I don't like saying i told you so, but ...
I frequently rail against claims made in AI papers that if the ground truth contains a percentage of errors, any AI system trained on them is likely to end up with a similar actual error rate. I have seen people claim an increase in performance from 97.6% to 98.1% (error bars not included) on data sets where there are two ground truths, drawn up by to medics, which are at odds with each other. In our own earlier work, we managed to get a sort of pareto optimum of 92.5 ± 0.6% on both ground truths, but were in places penalised for finding blood vessels the doctors had missed. It turns out, somehow ground truth 1 has been elevated to The Ground Truth, and the other demoted to "a human observer". And now AIs are better than the poor "human observer" simply because they have been taught to copy all the mistakes the other human has made.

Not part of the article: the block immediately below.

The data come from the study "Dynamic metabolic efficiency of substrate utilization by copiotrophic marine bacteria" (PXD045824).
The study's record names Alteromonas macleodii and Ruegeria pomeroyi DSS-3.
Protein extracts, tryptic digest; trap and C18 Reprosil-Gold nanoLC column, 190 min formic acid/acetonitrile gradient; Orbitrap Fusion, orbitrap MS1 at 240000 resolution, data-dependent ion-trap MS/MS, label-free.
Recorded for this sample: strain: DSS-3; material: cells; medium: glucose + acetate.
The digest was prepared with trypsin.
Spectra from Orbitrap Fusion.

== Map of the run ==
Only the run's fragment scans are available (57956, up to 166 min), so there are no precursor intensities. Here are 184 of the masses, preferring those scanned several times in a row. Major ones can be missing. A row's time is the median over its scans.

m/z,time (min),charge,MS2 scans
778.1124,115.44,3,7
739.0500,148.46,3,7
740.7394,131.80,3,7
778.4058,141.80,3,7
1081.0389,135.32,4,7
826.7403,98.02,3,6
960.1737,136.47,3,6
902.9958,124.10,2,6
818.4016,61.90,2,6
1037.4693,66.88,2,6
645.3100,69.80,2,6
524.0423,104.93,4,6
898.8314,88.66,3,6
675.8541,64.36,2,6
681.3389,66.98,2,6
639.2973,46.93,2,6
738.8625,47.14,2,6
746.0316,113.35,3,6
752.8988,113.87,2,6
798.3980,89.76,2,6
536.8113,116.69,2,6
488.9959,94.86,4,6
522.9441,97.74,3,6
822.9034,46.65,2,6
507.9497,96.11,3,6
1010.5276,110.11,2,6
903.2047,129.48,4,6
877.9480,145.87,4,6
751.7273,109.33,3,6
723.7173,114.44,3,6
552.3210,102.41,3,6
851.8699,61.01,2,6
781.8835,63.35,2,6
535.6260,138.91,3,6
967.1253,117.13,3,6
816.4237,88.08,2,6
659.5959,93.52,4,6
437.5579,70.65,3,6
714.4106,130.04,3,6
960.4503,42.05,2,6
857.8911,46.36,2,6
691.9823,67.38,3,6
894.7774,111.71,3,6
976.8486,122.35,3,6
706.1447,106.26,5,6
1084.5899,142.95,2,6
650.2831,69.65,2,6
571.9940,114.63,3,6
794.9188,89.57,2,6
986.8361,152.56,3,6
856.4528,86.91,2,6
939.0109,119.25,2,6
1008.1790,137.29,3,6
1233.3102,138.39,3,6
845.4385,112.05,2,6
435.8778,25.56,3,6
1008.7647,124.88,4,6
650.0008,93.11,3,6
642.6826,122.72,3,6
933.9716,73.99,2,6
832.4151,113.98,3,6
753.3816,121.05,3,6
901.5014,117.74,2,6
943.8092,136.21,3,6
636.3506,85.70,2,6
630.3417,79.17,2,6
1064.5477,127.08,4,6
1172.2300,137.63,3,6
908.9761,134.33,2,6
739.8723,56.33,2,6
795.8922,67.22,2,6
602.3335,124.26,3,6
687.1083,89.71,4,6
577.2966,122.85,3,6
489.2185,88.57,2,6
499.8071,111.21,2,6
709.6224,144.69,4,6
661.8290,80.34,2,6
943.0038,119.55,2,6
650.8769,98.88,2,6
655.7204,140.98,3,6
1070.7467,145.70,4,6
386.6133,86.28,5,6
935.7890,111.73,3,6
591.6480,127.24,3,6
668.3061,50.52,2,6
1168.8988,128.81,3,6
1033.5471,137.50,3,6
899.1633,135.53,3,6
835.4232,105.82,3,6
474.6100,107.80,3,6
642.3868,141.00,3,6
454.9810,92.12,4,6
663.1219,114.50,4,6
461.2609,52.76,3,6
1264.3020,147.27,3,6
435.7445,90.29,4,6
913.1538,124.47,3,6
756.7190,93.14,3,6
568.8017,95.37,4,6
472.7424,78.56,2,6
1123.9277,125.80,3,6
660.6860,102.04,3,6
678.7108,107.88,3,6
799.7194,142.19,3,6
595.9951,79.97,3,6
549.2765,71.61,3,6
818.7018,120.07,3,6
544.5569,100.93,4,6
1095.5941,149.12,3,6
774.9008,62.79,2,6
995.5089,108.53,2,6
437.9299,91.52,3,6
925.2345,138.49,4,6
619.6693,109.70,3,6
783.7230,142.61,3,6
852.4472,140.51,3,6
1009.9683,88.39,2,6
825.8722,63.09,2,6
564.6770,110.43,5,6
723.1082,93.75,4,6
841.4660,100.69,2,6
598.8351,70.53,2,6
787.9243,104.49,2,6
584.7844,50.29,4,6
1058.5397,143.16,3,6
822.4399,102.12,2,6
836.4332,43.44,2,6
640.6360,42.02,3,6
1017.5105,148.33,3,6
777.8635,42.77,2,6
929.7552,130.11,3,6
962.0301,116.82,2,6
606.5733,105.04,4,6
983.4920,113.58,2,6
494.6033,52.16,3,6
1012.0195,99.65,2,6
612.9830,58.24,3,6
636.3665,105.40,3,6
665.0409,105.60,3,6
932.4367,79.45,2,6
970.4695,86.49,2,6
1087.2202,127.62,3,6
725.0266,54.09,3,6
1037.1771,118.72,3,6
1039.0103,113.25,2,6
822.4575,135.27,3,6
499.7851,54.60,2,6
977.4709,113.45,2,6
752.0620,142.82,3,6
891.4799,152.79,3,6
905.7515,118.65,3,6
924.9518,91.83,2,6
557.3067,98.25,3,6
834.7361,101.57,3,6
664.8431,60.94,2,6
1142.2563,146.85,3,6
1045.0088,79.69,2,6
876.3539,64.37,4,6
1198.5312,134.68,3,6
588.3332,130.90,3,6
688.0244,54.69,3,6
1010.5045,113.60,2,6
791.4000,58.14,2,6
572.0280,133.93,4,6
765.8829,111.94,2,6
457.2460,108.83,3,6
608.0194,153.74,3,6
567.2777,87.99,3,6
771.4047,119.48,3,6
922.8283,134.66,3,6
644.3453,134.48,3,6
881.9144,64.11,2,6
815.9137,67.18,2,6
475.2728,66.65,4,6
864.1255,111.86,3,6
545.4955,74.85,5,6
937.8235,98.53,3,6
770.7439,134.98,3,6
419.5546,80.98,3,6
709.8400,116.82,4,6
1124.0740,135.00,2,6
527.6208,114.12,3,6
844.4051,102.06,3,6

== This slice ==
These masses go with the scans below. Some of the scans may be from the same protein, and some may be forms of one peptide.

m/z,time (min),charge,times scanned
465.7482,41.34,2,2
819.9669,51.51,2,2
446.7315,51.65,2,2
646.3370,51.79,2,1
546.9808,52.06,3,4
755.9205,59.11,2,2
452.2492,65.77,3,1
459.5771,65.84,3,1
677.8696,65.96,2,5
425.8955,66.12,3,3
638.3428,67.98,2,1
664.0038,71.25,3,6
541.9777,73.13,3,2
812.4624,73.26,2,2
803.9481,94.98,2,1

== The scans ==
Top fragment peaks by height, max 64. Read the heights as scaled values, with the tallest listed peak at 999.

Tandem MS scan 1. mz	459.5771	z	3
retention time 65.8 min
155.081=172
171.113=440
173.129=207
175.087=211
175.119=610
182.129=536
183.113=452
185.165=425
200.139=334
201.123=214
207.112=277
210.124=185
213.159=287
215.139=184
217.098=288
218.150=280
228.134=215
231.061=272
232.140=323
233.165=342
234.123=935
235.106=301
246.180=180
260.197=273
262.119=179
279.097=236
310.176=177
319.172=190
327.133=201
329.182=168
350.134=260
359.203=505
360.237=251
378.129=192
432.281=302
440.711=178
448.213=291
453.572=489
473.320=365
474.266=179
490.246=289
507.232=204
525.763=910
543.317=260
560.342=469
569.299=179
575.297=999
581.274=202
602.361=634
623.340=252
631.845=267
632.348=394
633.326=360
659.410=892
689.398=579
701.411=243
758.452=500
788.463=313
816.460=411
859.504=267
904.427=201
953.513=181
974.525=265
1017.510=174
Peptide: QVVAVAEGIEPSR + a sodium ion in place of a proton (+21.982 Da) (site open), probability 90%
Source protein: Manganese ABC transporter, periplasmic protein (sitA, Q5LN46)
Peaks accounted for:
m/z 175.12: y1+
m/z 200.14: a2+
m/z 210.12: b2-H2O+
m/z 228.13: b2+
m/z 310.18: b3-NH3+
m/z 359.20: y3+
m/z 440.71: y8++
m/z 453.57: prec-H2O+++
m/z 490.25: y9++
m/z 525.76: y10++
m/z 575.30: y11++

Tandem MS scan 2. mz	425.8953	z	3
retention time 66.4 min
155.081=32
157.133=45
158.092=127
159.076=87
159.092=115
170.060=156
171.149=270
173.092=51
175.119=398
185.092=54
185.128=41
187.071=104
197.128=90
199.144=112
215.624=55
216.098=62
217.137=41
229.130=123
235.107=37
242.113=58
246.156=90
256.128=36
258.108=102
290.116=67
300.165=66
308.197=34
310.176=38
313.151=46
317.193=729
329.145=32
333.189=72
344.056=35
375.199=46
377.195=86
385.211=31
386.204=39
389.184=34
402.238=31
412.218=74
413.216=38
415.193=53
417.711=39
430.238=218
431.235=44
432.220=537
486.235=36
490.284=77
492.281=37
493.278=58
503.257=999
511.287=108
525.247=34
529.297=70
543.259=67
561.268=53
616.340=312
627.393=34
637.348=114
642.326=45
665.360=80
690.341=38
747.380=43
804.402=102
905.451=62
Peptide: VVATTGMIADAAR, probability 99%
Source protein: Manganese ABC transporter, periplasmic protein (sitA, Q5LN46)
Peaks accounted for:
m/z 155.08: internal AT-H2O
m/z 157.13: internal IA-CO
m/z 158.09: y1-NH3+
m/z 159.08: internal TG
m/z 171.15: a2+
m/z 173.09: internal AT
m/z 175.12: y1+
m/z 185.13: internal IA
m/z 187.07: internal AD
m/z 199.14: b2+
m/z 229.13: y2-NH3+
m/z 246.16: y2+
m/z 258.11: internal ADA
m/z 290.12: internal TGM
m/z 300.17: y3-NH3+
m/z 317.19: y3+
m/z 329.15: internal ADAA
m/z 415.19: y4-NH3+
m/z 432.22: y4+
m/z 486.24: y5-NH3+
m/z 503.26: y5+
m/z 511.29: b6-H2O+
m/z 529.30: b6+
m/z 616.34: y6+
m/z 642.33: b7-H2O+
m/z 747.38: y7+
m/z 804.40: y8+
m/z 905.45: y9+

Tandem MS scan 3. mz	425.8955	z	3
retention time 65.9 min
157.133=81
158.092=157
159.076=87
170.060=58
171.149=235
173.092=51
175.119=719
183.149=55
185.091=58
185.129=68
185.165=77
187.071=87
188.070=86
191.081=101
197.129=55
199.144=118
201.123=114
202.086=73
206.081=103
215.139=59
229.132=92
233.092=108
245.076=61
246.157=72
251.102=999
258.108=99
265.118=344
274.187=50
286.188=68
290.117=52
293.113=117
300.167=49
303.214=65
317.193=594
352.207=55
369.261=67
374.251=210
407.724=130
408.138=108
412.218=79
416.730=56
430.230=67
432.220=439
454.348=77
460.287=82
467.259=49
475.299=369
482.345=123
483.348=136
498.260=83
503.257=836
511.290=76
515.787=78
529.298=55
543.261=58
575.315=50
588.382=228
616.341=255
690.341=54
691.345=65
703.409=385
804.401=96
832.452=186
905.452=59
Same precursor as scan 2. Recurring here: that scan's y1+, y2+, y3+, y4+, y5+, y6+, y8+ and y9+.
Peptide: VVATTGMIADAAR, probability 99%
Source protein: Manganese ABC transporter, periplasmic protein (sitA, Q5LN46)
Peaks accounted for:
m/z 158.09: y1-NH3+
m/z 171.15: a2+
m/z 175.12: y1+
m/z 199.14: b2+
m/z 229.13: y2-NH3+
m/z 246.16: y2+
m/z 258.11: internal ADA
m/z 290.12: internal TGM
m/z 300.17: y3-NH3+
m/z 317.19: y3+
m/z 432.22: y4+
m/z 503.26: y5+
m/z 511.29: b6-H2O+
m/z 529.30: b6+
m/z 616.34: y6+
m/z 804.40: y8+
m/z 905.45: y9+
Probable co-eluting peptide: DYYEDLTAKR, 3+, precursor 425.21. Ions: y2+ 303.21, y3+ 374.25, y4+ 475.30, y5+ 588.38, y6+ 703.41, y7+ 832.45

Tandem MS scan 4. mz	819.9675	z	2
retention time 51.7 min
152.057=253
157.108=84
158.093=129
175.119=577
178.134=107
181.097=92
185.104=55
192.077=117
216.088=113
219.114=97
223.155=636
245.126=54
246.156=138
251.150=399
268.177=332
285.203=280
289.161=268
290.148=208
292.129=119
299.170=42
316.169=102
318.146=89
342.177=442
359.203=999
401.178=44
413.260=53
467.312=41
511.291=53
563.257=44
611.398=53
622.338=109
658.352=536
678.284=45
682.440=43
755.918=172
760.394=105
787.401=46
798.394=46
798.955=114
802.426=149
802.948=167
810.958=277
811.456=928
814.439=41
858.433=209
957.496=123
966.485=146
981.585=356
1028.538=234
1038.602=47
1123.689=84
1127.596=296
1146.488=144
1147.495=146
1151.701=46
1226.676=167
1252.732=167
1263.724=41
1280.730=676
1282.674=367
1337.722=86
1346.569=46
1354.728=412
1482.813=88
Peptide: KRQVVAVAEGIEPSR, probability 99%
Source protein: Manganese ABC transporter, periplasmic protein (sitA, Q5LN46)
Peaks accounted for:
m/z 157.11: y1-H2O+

If ImageNet contains up to 6% error, I will continue to take all claims of 99% or better performance with a considerable pinch of salt. Furthermore, if error bars ar not included, how can they claim to be better than an earlier method if the differences are sub 1%.
I am not saying deep learning and CNNs are useless, it is just that sloppy science does them a disservice.